Narciso Abeyta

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Narciso Abeyta
Born Ha So Deh
Died June 22, 1998
Nationality Navajo, American
Known for Painting, silversmithing

Narciso Platero Abeyta or Ha So Deh (1918–1998) was a Navajo painter and silversmith.

Early life and education[edit]

Abeyta was born in 1918. He is named after his father, Narciso. His mother was Pablita.[1] He started drawing when he was eleven.[2] He attended the Santa Fe Indian School, starting in 1939. Dorothy Dunn was his teacher. Abeyta was a Golden Gloves boxer. He served in World War II (US Army[3]) as a code talker.[4] After he returned from service, he was unable to work for ten years due to his experiences at war.[5] Eventually, he attended the University of New Mexico. He trained under Raymond Jonson.[2]

Mid-life and career[edit]

Abeyta was primarily a painter. His paintings document Navajo life, and use brush stroke techniques that are reminiscent of Navajo rugs.[2] He had two known commissions for work as a muralist; a 1934 mural for a social science classroom in Santa Fe, New Mexico and in 1939 for Maisel's Indian Trading Post in Albuquerque, New Mexico.[6]

Abeyta married Sylvia Ann a Quaker woman. She was a non-Native American ceramics artist.[5] They had seven children, including artists Tony Abeyta and Pablita Abeyta. The family lived in Gallup, New Mexico.[7]

Later life and legacy[edit]

He died in 1998 from a cerebral hemorrhage.[8] His work is held in the collections of the National Gallery of Art, National Museum of the American Indian, and the Museum of New Mexico.[8]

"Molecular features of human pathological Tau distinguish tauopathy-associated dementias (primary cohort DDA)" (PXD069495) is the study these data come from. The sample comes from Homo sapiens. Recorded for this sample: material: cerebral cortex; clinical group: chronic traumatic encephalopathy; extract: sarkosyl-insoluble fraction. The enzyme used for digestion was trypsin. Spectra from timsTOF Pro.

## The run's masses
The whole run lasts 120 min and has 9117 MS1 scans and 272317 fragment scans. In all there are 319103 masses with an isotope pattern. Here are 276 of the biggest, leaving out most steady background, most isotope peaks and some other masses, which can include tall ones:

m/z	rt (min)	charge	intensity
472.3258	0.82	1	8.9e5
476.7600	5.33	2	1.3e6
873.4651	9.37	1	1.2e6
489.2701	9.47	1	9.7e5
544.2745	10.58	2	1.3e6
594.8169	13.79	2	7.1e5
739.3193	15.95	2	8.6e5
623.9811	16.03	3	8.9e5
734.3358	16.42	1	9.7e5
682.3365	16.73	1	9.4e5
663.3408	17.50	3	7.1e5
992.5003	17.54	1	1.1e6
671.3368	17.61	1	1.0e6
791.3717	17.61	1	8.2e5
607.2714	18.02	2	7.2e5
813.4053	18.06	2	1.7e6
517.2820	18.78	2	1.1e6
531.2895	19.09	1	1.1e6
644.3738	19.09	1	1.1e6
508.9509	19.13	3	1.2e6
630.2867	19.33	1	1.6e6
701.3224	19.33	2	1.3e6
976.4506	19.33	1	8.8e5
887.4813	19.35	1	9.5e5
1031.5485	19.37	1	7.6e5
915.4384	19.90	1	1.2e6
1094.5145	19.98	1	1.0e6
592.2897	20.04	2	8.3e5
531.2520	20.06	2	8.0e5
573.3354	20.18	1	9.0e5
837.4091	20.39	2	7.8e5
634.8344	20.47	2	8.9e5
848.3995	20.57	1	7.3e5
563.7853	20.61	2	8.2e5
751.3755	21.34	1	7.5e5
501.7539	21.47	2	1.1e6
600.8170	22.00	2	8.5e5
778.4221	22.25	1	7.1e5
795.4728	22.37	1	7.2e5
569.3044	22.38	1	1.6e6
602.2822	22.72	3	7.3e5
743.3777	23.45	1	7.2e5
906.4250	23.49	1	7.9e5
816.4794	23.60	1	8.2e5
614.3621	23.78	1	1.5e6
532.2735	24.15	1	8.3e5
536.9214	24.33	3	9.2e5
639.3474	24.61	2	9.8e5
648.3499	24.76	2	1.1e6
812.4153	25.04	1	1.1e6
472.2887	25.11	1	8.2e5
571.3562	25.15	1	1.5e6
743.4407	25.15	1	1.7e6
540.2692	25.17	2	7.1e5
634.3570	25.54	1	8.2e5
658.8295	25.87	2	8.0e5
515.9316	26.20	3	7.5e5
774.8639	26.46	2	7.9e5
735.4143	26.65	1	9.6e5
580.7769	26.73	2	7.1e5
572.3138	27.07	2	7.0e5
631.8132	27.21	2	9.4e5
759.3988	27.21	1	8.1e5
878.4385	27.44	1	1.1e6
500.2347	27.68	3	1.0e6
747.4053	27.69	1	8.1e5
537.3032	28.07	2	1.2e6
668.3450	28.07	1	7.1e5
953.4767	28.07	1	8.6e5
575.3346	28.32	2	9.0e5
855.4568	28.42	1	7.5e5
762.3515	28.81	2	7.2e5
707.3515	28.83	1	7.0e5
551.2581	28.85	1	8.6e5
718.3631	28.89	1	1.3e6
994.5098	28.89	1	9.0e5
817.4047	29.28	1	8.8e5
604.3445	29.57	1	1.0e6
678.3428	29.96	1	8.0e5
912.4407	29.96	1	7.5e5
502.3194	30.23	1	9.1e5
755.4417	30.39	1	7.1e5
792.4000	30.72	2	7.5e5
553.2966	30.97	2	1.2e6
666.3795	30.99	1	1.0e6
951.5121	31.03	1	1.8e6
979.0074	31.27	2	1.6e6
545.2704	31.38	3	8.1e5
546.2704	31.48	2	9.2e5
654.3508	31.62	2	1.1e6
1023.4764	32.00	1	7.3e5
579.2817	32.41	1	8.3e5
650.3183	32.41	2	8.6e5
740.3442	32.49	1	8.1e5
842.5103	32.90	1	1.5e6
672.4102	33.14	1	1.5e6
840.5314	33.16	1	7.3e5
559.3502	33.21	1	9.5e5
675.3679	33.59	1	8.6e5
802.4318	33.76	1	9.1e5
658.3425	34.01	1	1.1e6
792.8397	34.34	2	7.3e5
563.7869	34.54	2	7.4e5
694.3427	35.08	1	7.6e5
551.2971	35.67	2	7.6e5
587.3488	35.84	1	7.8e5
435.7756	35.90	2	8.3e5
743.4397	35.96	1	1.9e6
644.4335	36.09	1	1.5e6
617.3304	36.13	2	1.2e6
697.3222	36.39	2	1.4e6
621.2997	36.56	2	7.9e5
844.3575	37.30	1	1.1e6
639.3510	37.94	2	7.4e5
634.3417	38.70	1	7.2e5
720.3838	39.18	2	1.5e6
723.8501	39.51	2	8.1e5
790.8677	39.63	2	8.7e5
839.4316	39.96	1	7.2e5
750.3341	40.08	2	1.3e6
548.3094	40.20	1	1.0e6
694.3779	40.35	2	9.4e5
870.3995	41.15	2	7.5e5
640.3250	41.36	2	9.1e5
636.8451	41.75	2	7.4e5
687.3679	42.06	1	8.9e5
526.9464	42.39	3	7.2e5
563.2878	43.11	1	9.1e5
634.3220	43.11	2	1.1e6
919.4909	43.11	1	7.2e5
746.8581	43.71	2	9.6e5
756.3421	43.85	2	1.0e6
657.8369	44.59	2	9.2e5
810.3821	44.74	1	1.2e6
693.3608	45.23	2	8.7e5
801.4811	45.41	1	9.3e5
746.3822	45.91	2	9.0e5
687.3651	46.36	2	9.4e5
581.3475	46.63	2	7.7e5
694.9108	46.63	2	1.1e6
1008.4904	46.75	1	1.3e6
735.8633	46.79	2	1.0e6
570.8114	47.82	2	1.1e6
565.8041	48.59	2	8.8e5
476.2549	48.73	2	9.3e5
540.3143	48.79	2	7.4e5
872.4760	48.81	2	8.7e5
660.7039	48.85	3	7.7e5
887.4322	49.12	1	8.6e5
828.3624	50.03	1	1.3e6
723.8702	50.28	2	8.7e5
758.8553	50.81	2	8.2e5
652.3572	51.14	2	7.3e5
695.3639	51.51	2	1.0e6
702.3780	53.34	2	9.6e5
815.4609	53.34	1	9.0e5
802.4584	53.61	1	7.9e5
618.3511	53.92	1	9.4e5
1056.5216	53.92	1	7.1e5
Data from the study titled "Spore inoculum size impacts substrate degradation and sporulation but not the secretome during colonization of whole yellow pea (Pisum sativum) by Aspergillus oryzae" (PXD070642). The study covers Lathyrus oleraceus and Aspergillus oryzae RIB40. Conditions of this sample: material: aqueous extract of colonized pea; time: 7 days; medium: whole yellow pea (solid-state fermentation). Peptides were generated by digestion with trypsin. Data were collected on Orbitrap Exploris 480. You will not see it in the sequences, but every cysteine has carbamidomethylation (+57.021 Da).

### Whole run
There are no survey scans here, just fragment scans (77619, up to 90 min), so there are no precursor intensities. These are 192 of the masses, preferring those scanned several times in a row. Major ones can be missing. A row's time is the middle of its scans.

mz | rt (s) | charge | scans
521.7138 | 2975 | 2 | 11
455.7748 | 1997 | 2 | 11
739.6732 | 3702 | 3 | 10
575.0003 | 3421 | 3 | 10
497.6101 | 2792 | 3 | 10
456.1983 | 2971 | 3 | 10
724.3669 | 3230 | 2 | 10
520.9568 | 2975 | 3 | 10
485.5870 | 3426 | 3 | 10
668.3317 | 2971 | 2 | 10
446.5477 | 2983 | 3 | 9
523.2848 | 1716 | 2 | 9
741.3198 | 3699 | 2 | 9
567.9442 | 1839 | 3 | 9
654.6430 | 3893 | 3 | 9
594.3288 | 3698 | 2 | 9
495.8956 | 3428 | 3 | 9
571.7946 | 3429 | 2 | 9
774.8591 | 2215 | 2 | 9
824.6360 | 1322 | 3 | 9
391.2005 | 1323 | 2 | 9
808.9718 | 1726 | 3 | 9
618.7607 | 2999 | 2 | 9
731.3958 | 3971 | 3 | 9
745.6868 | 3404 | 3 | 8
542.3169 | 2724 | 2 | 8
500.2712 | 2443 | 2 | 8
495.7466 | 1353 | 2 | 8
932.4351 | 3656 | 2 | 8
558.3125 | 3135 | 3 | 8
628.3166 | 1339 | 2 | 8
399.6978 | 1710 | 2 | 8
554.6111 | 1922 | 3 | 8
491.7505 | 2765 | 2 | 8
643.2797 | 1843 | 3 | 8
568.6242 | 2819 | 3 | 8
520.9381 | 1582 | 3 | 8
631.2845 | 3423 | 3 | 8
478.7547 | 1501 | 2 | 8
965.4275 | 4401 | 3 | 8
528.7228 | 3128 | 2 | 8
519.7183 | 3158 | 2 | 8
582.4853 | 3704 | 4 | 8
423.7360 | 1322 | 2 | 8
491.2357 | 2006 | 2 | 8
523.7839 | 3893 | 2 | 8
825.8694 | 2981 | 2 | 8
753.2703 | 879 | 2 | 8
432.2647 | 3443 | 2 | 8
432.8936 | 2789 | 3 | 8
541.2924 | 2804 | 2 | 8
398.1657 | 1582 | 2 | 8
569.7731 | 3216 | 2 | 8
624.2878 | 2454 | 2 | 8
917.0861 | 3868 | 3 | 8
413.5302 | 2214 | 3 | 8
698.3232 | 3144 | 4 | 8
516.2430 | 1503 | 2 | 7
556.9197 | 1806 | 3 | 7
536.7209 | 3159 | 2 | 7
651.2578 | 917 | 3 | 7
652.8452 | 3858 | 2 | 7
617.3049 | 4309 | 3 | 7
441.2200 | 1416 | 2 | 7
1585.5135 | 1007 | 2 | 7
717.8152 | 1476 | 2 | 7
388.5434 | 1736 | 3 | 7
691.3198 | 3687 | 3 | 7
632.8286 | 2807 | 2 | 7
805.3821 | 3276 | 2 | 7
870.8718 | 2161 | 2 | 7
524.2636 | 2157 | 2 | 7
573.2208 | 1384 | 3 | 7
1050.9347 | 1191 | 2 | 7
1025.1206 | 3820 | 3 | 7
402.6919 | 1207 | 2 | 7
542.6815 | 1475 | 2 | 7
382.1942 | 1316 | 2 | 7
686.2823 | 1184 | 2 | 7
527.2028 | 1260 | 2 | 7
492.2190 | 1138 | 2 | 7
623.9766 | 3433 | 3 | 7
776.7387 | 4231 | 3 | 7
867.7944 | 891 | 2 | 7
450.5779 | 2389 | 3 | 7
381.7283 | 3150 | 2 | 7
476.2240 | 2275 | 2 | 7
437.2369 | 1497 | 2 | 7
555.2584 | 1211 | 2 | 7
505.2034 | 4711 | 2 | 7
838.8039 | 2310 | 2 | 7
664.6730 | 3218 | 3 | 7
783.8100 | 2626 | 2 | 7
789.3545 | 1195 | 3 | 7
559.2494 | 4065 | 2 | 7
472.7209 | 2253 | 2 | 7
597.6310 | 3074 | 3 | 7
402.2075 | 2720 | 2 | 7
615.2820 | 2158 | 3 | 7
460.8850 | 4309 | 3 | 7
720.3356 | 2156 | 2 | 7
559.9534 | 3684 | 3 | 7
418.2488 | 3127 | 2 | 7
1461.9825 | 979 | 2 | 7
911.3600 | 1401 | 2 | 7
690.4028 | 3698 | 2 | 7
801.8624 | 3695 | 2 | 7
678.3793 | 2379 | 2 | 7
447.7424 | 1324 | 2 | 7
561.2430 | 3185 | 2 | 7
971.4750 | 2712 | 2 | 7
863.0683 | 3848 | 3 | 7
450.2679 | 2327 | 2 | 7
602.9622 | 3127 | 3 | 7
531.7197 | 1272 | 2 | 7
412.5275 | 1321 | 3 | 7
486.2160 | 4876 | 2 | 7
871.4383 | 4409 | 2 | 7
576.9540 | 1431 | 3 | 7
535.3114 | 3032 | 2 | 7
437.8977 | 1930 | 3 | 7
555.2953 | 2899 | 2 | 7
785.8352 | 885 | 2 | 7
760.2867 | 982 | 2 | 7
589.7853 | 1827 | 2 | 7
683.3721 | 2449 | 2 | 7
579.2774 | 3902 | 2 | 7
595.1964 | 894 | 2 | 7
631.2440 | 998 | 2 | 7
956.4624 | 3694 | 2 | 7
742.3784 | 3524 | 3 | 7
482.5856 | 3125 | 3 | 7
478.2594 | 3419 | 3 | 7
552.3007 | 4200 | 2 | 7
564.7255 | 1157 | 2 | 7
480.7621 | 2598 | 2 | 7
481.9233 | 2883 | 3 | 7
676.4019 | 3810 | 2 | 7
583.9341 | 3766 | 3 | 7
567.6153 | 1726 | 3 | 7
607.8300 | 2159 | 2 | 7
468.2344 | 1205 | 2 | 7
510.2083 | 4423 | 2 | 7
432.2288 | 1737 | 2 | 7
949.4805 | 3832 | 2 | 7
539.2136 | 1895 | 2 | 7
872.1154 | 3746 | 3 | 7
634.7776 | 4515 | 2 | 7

Major exhibitions[edit]


  1. ^ "Narciso Abeyta". Artist. AskArt. Retrieved 23 April 2017. 
  2. ^ a b c "Narciso Platero Abeyta (1918-1998) Ha So De - Fiercely Ascending". Adobe Gallery. Retrieved 7 December 2013. 
  3. ^ Plateau Sciences of Gallup, NM, Code Talker's Meal, wore US Army uniform
  4. ^ Dyer, Linda. "20th-Century Narciso Abeyta (Ha So De) Painting". Roadshow Archive. WGBH Boston. Retrieved 7 December 2013. 
  5. ^ a b Joëlle Rostkowski (2012). Conversations with Remarkable Native Americans. SUNY Press. p. 57. ISBN 978-1-4384-4176-4. 
  6. ^ Lester, Patrick D., The Biographical Directory of Native American Painters, SIR Publications, Tulsa, Oklahoma, 9780806199369, page 2, First edition, 1995
  7. ^ June, Ana. "Tony Abeyta". Local Flavor. Retrieved 7 December 2013. 
  8. ^ a b "Narciso Platero Abeyta, painter of Navajo themes". Bangor Daily News. 26 June 1998. Retrieved 7 December 2013. 
  9. ^ Abeyta, Narciso; Tony Abeyta (1994). Translating Navajo worlds: the art of Narciso (Ha-So-De) and Tony Abeyta, January 22-May 4, 1994. Santa fe: Wheelwright Museum of the American Indian.